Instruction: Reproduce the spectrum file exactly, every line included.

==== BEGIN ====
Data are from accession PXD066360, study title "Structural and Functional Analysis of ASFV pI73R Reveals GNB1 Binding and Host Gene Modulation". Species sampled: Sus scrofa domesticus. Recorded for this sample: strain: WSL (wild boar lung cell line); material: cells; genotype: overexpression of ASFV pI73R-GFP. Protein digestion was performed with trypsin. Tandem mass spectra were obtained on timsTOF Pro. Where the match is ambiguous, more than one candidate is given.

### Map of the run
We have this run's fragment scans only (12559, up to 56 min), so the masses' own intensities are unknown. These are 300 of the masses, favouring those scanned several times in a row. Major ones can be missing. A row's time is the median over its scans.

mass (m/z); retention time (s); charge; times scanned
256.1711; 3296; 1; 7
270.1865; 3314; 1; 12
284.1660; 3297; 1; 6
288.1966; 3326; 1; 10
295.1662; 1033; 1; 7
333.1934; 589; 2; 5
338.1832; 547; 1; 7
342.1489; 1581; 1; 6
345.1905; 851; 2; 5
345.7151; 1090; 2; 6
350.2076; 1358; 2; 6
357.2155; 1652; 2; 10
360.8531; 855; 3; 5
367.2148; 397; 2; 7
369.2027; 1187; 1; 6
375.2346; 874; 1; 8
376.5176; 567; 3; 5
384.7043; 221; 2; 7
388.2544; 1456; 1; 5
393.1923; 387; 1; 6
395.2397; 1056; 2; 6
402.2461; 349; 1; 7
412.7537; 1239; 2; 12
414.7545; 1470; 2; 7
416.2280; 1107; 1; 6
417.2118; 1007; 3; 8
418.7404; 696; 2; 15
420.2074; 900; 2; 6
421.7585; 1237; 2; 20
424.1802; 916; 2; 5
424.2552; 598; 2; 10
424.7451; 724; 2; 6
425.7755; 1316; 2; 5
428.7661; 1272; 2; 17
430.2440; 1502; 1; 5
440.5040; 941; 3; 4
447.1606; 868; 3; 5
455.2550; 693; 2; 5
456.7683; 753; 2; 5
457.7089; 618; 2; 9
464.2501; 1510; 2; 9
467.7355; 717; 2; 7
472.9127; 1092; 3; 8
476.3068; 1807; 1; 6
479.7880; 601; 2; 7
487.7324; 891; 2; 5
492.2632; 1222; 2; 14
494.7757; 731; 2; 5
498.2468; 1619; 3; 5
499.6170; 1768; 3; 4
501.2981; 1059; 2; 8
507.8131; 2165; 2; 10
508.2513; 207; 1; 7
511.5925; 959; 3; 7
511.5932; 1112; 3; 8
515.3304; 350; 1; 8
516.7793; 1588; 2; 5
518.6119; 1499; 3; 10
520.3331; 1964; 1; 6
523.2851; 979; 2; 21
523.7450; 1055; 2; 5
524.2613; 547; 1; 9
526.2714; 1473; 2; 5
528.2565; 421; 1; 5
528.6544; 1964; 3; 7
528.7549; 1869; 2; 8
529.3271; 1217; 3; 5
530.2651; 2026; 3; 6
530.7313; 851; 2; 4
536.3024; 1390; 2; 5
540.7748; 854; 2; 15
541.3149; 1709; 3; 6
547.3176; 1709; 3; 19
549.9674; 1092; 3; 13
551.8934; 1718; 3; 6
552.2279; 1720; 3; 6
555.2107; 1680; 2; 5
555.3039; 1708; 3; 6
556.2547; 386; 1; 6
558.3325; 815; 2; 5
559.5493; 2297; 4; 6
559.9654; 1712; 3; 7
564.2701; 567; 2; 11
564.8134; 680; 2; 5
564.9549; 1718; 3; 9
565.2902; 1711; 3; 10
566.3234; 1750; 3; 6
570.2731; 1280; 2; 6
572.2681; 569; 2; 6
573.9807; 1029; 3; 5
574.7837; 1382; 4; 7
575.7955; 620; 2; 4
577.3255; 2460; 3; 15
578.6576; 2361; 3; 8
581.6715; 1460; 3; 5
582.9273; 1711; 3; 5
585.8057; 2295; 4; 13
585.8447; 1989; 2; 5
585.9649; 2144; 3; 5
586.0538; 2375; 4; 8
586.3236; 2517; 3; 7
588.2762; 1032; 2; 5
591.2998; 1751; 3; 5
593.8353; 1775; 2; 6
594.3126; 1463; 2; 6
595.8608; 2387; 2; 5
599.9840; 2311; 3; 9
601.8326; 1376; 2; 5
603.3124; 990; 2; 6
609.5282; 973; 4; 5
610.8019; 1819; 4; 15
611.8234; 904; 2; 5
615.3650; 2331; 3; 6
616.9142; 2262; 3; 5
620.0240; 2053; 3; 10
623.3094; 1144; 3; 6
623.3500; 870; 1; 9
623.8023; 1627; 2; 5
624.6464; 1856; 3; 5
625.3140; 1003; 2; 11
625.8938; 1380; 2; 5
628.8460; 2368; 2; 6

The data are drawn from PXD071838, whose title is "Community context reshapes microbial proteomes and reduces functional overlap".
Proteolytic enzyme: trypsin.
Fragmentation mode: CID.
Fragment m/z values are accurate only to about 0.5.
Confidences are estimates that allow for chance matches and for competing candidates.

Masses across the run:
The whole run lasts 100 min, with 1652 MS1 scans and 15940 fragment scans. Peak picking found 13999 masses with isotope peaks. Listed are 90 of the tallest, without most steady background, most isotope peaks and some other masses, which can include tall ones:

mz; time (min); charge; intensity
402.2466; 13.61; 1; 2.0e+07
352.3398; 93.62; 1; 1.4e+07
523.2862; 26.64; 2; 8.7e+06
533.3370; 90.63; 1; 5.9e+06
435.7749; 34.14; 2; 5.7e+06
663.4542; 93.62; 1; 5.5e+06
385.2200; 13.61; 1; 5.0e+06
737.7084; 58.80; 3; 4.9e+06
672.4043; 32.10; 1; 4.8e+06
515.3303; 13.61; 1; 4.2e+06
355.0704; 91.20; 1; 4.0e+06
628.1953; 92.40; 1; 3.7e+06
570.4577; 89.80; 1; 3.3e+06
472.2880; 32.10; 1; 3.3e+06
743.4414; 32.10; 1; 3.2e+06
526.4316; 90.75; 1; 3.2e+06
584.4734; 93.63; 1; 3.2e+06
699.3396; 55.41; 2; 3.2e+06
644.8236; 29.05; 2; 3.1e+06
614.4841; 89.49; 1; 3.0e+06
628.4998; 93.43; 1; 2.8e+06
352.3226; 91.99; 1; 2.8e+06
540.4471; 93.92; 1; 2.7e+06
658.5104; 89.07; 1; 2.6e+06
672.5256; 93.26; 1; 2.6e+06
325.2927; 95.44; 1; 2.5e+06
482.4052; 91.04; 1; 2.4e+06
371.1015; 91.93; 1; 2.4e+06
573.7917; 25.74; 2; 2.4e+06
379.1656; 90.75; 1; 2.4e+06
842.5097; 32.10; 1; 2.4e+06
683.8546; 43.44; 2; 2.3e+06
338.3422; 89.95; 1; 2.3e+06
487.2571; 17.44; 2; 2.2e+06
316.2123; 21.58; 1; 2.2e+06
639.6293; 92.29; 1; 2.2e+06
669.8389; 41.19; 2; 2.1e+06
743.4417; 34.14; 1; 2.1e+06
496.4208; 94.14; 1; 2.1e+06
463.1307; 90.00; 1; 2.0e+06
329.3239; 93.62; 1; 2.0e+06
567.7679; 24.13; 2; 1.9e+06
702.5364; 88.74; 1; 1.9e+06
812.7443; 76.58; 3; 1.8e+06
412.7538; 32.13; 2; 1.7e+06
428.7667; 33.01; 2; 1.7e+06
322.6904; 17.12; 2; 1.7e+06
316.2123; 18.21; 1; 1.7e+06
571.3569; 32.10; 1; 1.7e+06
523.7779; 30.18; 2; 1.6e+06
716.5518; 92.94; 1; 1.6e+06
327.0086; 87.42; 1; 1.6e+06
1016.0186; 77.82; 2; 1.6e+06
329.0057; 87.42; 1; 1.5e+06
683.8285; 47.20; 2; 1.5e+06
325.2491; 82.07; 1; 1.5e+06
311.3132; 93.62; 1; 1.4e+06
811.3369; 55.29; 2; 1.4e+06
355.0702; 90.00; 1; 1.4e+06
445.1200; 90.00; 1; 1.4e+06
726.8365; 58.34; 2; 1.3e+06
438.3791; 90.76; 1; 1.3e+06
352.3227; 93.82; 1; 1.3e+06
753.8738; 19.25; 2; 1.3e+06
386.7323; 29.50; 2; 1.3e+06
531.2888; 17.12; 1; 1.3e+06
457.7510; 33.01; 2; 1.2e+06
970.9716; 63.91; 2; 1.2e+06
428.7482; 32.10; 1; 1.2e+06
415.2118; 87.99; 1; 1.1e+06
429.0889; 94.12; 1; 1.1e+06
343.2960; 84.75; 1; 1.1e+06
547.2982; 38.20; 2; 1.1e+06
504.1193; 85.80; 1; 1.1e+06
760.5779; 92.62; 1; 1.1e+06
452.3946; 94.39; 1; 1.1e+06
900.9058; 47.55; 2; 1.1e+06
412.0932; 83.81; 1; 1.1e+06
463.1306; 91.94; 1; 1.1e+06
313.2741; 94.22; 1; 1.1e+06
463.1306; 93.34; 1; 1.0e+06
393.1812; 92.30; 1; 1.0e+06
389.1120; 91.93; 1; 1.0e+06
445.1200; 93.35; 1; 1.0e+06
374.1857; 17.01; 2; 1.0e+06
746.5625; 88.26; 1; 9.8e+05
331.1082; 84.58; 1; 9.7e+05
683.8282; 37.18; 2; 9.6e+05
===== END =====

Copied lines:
Data are from accession PXD066360, study title "Structural and Functional Analysis of ASFV pI73R Reveals GNB1 Binding and Host Gene Modulation". Species sampled: Sus scrofa domesticus. Recorded for this sample: strain: WSL (wild boar lung cell line); material: cells; genotype: overexpression of ASFV pI73R-GFP. Protein digestion was performed with trypsin. Tandem mass spectra were obtained on timsTOF Pro. Where the match is ambiguous, more than one candidate is given.

### Map of the run
We have this run's fragment scans only (12559, up to 56 min), so the masses' own intensities are unknown. These are 300 of the masses, favouring those scanned several times in a row. Major ones can be missing. A row's time is the median over its scans.

mass (m/z); retention time (s); charge; times scanned
256.1711; 3296; 1; 7
270.1865; 3314; 1; 12
284.1660; 3297; 1; 6
288.1966; 3326; 1; 10
295.1662; 1033; 1; 7
333.1934; 589; 2; 5
338.1832; 547; 1; 7
342.1489; 1581; 1; 6
345.1905; 851; 2; 5
345.7151; 1090; 2; 6
350.2076; 1358; 2; 6
357.2155; 1652; 2; 10
360.8531; 855; 3; 5
367.2148; 397; 2; 7
369.2027; 1187; 1; 6
375.2346; 874; 1; 8
376.5176; 567; 3; 5
384.7043; 221; 2; 7
388.2544; 1456; 1; 5
393.1923; 387; 1; 6
395.2397; 1056; 2; 6
402.2461; 349; 1; 7
412.7537; 1239; 2; 12
414.7545; 1470; 2; 7
416.2280; 1107; 1; 6
417.2118; 1007; 3; 8
418.7404; 696; 2; 15
420.2074; 900; 2; 6
421.7585; 1237; 2; 20
424.1802; 916; 2; 5
424.2552; 598; 2; 10
424.7451; 724; 2; 6
425.7755; 1316; 2; 5
428.7661; 1272; 2; 17
430.2440; 1502; 1; 5
440.5040; 941; 3; 4
447.1606; 868; 3; 5
455.2550; 693; 2; 5
456.7683; 753; 2; 5
457.7089; 618; 2; 9
464.2501; 1510; 2; 9
467.7355; 717; 2; 7
472.9127; 1092; 3; 8
476.3068; 1807; 1; 6
479.7880; 601; 2; 7
487.7324; 891; 2; 5
492.2632; 1222; 2; 14
494.7757; 731; 2; 5
498.2468; 1619; 3; 5
499.6170; 1768; 3; 4
501.2981; 1059; 2; 8
507.8131; 2165; 2; 10
508.2513; 207; 1; 7
511.5925; 959; 3; 7
511.5932; 1112; 3; 8
515.3304; 350; 1; 8
516.7793; 1588; 2; 5
518.6119; 1499; 3; 10
520.3331; 1964; 1; 6
523.2851; 979; 2; 21
523.7450; 1055; 2; 5
524.2613; 547; 1; 9
526.2714; 1473; 2; 5
528.2565; 421; 1; 5
528.6544; 1964; 3; 7
528.7549; 1869; 2; 8
529.3271; 1217; 3; 5
530.2651; 2026; 3; 6
530.7313; 851; 2; 4
536.3024; 1390; 2; 5
540.7748; 854; 2; 15
541.3149; 1709; 3; 6
547.3176; 1709; 3; 19
549.9674; 1092; 3; 13
551.8934; 1718; 3; 6
552.2279; 1720; 3; 6
555.2107; 1680; 2; 5
555.3039; 1708; 3; 6
556.2547; 386; 1; 6
558.3325; 815; 2; 5
559.5493; 2297; 4; 6
559.9654; 1712; 3; 7
564.2701; 567; 2; 11
564.8134; 680; 2; 5
564.9549; 1718; 3; 9
565.2902; 1711; 3; 10
566.3234; 1750; 3; 6
570.2731; 1280; 2; 6
572.2681; 569; 2; 6
573.9807; 1029; 3; 5
574.7837; 1382; 4; 7
575.7955; 620; 2; 4
577.3255; 2460; 3; 15
578.6576; 2361; 3; 8
581.6715; 1460; 3; 5
582.9273; 1711; 3; 5
585.8057; 2295; 4; 13
585.8447; 1989; 2; 5
585.9649; 2144; 3; 5
586.0538; 2375; 4; 8
586.3236; 2517; 3; 7
588.2762; 1032; 2; 5
591.2998; 1751; 3; 5
593.8353; 1775; 2; 6
594.3126; 1463; 2; 6
595.8608; 2387; 2; 5
599.9840; 2311; 3; 9
601.8326; 1376; 2; 5
603.3124; 990; 2; 6
609.5282; 973; 4; 5
610.8019; 1819; 4; 15
611.8234; 904; 2; 5
615.3650; 2331; 3; 6
616.9142; 2262; 3; 5
620.0240; 2053; 3; 10
623.3094; 1144; 3; 6
623.3500; 870; 1; 9
623.8023; 1627; 2; 5
624.6464; 1856; 3; 5
625.3140; 1003; 2; 11
625.8938; 1380; 2; 5
628.8460; 2368; 2; 6

The data are drawn from PXD071838, whose title is "Community context reshapes microbial proteomes and reduces functional overlap".
Proteolytic enzyme: trypsin.
Fragmentation mode: CID.
Fragment m/z values are accurate only to about 0.5.
Confidences are estimates that allow for chance matches and for competing candidates.

Masses across the run:
The whole run lasts 100 min, with 1652 MS1 scans and 15940 fragment scans. Peak picking found 13999 masses with isotope peaks. Listed are 90 of the tallest, without most steady background, most isotope peaks and some other masses, which can include tall ones:

mz; time (min); charge; intensity
402.2466; 13.61; 1; 2.0e+07
352.3398; 93.62; 1; 1.4e+07
523.2862; 26.64; 2; 8.7e+06
533.3370; 90.63; 1; 5.9e+06
435.7749; 34.14; 2; 5.7e+06
663.4542; 93.62; 1; 5.5e+06
385.2200; 13.61; 1; 5.0e+06
737.7084; 58.80; 3; 4.9e+06
672.4043; 32.10; 1; 4.8e+06
515.3303; 13.61; 1; 4.2e+06
355.0704; 91.20; 1; 4.0e+06
628.1953; 92.40; 1; 3.7e+06
570.4577; 89.80; 1; 3.3e+06
472.2880; 32.10; 1; 3.3e+06
743.4414; 32.10; 1; 3.2e+06
526.4316; 90.75; 1; 3.2e+06
584.4734; 93.63; 1; 3.2e+06
699.3396; 55.41; 2; 3.2e+06
644.8236; 29.05; 2; 3.1e+06
614.4841; 89.49; 1; 3.0e+06
628.4998; 93.43; 1; 2.8e+06
352.3226; 91.99; 1; 2.8e+06
540.4471; 93.92; 1; 2.7e+06
658.5104; 89.07; 1; 2.6e+06
672.5256; 93.26; 1; 2.6e+06
325.2927; 95.44; 1; 2.5e+06
482.4052; 91.04; 1; 2.4e+06
371.1015; 91.93; 1; 2.4e+06
573.7917; 25.74; 2; 2.4e+06
379.1656; 90.75; 1; 2.4e+06
842.5097; 32.10; 1; 2.4e+06
683.8546; 43.44; 2; 2.3e+06
338.3422; 89.95; 1; 2.3e+06
487.2571; 17.44; 2; 2.2e+06
316.2123; 21.58; 1; 2.2e+06
639.6293; 92.29; 1; 2.2e+06
669.8389; 41.19; 2; 2.1e+06
743.4417; 34.14; 1; 2.1e+06
496.4208; 94.14; 1; 2.1e+06
463.1307; 90.00; 1; 2.0e+06
329.3239; 93.62; 1; 2.0e+06
567.7679; 24.13; 2; 1.9e+06
702.5364; 88.74; 1; 1.9e+06
812.7443; 76.58; 3; 1.8e+06
412.7538; 32.13; 2; 1.7e+06
428.7667; 33.01; 2; 1.7e+06
322.6904; 17.12; 2; 1.7e+06
316.2123; 18.21; 1; 1.7e+06
571.3569; 32.10; 1; 1.7e+06
523.7779; 30.18; 2; 1.6e+06
716.5518; 92.94; 1; 1.6e+06
327.0086; 87.42; 1; 1.6e+06
1016.0186; 77.82; 2; 1.6e+06
329.0057; 87.42; 1; 1.5e+06
683.8285; 47.20; 2; 1.5e+06
325.2491; 82.07; 1; 1.5e+06
311.3132; 93.62; 1; 1.4e+06
811.3369; 55.29; 2; 1.4e+06
355.0702; 90.00; 1; 1.4e+06
445.1200; 90.00; 1; 1.4e+06
726.8365; 58.34; 2; 1.3e+06
438.3791; 90.76; 1; 1.3e+06
352.3227; 93.82; 1; 1.3e+06
753.8738; 19.25; 2; 1.3e+06
386.7323; 29.50; 2; 1.3e+06
531.2888; 17.12; 1; 1.3e+06
457.7510; 33.01; 2; 1.2e+06
970.9716; 63.91; 2; 1.2e+06
428.7482; 32.10; 1; 1.2e+06
415.2118; 87.99; 1; 1.1e+06
429.0889; 94.12; 1; 1.1e+06
343.2960; 84.75; 1; 1.1e+06
547.2982; 38.20; 2; 1.1e+06
504.1193; 85.80; 1; 1.1e+06
760.5779; 92.62; 1; 1.1e+06
452.3946; 94.39; 1; 1.1e+06
900.9058; 47.55; 2; 1.1e+06
412.0932; 83.81; 1; 1.1e+06
463.1306; 91.94; 1; 1.1e+06
313.2741; 94.22; 1; 1.1e+06
463.1306; 93.34; 1; 1.0e+06
393.1812; 92.30; 1; 1.0e+06
389.1120; 91.93; 1; 1.0e+06
445.1200; 93.35; 1; 1.0e+06
374.1857; 17.01; 2; 1.0e+06
746.5625; 88.26; 1; 9.8e+05
331.1082; 84.58; 1; 9.7e+05
683.8282; 37.18; 2; 9.6e+05